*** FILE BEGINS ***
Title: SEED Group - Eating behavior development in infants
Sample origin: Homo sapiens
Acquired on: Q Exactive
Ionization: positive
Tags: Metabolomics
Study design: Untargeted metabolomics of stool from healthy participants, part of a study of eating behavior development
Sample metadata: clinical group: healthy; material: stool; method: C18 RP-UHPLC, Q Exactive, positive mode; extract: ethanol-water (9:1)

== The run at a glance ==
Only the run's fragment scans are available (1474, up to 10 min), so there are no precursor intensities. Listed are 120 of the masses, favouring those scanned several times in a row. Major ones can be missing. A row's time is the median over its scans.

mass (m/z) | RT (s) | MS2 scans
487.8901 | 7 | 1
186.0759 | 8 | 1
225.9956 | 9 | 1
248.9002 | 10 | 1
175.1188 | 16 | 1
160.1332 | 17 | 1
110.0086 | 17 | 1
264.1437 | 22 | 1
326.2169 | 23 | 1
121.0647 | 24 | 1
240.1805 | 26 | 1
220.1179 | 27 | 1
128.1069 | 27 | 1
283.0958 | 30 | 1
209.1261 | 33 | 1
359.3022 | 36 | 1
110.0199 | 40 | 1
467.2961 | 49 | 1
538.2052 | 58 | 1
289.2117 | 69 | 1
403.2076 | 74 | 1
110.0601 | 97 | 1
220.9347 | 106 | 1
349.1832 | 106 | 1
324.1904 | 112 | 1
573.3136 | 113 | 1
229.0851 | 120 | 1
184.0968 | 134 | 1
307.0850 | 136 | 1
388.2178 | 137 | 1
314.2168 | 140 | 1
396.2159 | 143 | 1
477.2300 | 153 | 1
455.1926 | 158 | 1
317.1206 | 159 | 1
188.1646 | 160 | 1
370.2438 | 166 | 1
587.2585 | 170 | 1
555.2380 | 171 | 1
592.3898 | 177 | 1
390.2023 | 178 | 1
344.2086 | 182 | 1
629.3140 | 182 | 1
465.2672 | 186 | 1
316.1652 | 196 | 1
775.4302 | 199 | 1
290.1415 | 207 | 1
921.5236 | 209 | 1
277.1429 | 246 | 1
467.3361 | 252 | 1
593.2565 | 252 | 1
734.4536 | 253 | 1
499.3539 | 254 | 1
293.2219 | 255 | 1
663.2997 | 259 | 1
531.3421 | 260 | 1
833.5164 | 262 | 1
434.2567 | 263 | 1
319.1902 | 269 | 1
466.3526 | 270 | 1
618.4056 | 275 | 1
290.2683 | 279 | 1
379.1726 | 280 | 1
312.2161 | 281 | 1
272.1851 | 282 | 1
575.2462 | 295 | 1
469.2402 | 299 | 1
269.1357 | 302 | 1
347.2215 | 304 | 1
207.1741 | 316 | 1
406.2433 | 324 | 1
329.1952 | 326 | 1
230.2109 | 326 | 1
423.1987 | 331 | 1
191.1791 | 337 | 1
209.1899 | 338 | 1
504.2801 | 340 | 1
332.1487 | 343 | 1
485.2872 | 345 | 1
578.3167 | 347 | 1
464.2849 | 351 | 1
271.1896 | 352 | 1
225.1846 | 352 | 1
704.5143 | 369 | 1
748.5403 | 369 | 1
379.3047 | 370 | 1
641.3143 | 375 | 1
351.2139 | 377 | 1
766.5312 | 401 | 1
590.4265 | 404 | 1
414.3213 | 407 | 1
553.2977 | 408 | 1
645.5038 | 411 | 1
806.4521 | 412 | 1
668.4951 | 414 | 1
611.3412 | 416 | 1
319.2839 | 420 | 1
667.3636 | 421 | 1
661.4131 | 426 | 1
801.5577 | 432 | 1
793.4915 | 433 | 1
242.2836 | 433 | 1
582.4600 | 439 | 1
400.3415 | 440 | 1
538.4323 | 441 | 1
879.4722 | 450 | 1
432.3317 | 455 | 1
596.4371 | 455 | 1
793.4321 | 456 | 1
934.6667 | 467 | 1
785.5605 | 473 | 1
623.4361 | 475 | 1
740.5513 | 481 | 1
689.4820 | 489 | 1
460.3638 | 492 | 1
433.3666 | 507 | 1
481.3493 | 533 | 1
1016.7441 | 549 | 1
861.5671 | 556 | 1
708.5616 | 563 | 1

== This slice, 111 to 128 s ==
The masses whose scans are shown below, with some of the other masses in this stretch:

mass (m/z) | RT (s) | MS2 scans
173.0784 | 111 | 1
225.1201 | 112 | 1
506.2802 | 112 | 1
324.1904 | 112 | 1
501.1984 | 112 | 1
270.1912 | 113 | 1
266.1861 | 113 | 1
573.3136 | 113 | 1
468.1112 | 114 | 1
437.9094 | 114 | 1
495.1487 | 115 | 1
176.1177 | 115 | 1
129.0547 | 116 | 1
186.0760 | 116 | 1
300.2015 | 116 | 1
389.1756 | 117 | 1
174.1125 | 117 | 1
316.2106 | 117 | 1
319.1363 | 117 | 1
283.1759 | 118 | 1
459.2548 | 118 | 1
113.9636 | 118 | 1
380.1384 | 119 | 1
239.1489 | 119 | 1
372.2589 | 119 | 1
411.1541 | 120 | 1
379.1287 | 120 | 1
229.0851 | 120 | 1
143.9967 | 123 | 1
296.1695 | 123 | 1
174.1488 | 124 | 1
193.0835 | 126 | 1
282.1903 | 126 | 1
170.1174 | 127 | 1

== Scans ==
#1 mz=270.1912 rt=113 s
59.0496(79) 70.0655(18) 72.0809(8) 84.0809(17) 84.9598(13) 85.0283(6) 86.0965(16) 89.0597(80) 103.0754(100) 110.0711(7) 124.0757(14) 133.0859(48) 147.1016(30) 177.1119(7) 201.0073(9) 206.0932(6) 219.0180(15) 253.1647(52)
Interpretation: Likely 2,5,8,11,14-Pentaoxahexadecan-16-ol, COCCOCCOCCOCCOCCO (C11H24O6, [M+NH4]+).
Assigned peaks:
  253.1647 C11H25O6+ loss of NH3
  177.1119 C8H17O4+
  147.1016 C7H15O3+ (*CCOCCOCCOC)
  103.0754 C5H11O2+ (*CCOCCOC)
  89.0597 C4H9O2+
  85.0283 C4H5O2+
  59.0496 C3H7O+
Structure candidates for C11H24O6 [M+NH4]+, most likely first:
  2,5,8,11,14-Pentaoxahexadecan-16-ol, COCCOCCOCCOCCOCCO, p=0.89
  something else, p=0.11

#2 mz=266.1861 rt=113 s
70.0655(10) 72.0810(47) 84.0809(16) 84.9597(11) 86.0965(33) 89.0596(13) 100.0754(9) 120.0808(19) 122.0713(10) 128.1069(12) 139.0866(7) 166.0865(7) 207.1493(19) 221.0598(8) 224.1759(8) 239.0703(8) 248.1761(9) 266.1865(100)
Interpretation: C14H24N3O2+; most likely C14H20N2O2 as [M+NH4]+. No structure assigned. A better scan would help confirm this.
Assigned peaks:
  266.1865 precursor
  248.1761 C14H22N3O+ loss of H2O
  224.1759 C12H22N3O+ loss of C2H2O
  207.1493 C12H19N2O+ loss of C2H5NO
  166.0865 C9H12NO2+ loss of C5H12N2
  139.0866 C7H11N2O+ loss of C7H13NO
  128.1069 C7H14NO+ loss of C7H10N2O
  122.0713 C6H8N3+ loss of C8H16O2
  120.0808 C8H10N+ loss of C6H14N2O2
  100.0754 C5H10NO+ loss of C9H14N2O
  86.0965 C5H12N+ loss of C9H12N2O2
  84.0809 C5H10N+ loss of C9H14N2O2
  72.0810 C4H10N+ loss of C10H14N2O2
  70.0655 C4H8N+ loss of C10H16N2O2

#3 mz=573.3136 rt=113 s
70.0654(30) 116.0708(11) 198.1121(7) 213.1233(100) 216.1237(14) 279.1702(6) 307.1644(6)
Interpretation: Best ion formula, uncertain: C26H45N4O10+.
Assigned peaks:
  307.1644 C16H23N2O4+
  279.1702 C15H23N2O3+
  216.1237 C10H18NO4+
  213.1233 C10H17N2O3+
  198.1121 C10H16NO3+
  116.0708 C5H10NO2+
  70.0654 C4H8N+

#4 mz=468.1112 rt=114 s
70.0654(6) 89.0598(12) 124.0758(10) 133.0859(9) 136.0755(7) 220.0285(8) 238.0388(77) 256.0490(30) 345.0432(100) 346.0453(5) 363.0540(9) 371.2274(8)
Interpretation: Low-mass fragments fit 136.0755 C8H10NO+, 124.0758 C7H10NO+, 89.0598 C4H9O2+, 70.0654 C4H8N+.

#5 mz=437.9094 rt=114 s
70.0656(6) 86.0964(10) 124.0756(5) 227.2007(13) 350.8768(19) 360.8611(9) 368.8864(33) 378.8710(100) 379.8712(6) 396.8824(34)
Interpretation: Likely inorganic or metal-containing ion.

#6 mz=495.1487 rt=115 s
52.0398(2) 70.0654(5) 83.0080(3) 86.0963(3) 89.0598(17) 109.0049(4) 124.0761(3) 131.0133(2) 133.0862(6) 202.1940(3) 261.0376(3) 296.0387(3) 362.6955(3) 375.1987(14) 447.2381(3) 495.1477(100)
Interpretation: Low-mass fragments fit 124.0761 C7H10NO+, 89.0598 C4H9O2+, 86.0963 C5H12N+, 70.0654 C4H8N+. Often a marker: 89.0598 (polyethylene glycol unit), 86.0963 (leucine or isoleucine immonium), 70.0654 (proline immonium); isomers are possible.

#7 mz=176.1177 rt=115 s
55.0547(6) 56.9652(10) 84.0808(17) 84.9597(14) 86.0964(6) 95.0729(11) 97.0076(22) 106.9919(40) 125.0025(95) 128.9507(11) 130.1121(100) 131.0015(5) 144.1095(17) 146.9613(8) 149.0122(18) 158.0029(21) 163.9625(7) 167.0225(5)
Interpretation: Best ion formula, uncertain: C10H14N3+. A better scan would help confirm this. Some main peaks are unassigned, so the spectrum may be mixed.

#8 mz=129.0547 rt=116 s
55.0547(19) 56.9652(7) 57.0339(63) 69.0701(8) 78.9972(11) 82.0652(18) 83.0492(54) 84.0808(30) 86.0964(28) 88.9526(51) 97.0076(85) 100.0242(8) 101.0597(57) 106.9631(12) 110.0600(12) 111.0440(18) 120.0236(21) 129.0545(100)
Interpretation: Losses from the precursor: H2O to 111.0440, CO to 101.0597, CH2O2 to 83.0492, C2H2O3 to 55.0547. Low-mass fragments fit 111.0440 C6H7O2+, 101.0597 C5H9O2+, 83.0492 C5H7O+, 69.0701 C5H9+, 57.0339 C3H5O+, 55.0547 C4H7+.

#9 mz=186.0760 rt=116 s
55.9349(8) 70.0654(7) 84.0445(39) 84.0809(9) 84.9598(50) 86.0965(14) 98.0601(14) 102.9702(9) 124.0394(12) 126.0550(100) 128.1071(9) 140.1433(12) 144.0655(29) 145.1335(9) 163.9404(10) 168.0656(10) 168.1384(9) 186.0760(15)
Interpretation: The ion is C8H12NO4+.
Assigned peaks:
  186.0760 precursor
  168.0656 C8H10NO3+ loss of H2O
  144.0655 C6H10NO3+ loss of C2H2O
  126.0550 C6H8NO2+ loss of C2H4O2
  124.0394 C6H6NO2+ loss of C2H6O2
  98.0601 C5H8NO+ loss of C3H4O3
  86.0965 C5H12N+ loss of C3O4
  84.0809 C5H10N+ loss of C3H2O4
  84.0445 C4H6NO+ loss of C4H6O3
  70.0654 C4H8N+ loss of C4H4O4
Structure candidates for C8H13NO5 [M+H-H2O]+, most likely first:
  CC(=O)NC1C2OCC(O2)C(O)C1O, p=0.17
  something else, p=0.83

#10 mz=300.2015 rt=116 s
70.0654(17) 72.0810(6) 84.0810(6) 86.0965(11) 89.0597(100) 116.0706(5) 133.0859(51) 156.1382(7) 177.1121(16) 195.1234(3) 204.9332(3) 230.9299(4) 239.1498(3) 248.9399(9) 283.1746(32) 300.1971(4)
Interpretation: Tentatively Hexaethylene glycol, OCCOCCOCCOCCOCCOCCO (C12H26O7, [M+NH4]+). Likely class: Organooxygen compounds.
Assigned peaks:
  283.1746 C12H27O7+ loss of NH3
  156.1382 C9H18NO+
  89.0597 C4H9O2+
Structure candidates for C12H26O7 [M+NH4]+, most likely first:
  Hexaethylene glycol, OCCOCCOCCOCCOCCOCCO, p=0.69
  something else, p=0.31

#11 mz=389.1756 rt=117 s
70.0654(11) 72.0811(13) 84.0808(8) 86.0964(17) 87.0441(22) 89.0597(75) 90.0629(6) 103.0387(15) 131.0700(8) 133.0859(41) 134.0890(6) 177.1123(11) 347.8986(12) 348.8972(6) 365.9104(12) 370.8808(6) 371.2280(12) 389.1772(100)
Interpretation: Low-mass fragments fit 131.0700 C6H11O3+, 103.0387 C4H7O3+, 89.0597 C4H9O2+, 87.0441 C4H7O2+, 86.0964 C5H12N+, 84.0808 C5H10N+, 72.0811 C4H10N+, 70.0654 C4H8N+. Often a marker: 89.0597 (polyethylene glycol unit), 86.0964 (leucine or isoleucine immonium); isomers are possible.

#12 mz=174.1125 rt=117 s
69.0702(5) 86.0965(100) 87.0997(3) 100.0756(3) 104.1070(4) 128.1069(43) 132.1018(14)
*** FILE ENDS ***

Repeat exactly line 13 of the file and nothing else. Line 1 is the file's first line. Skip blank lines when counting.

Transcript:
225.9956 | 9 | 1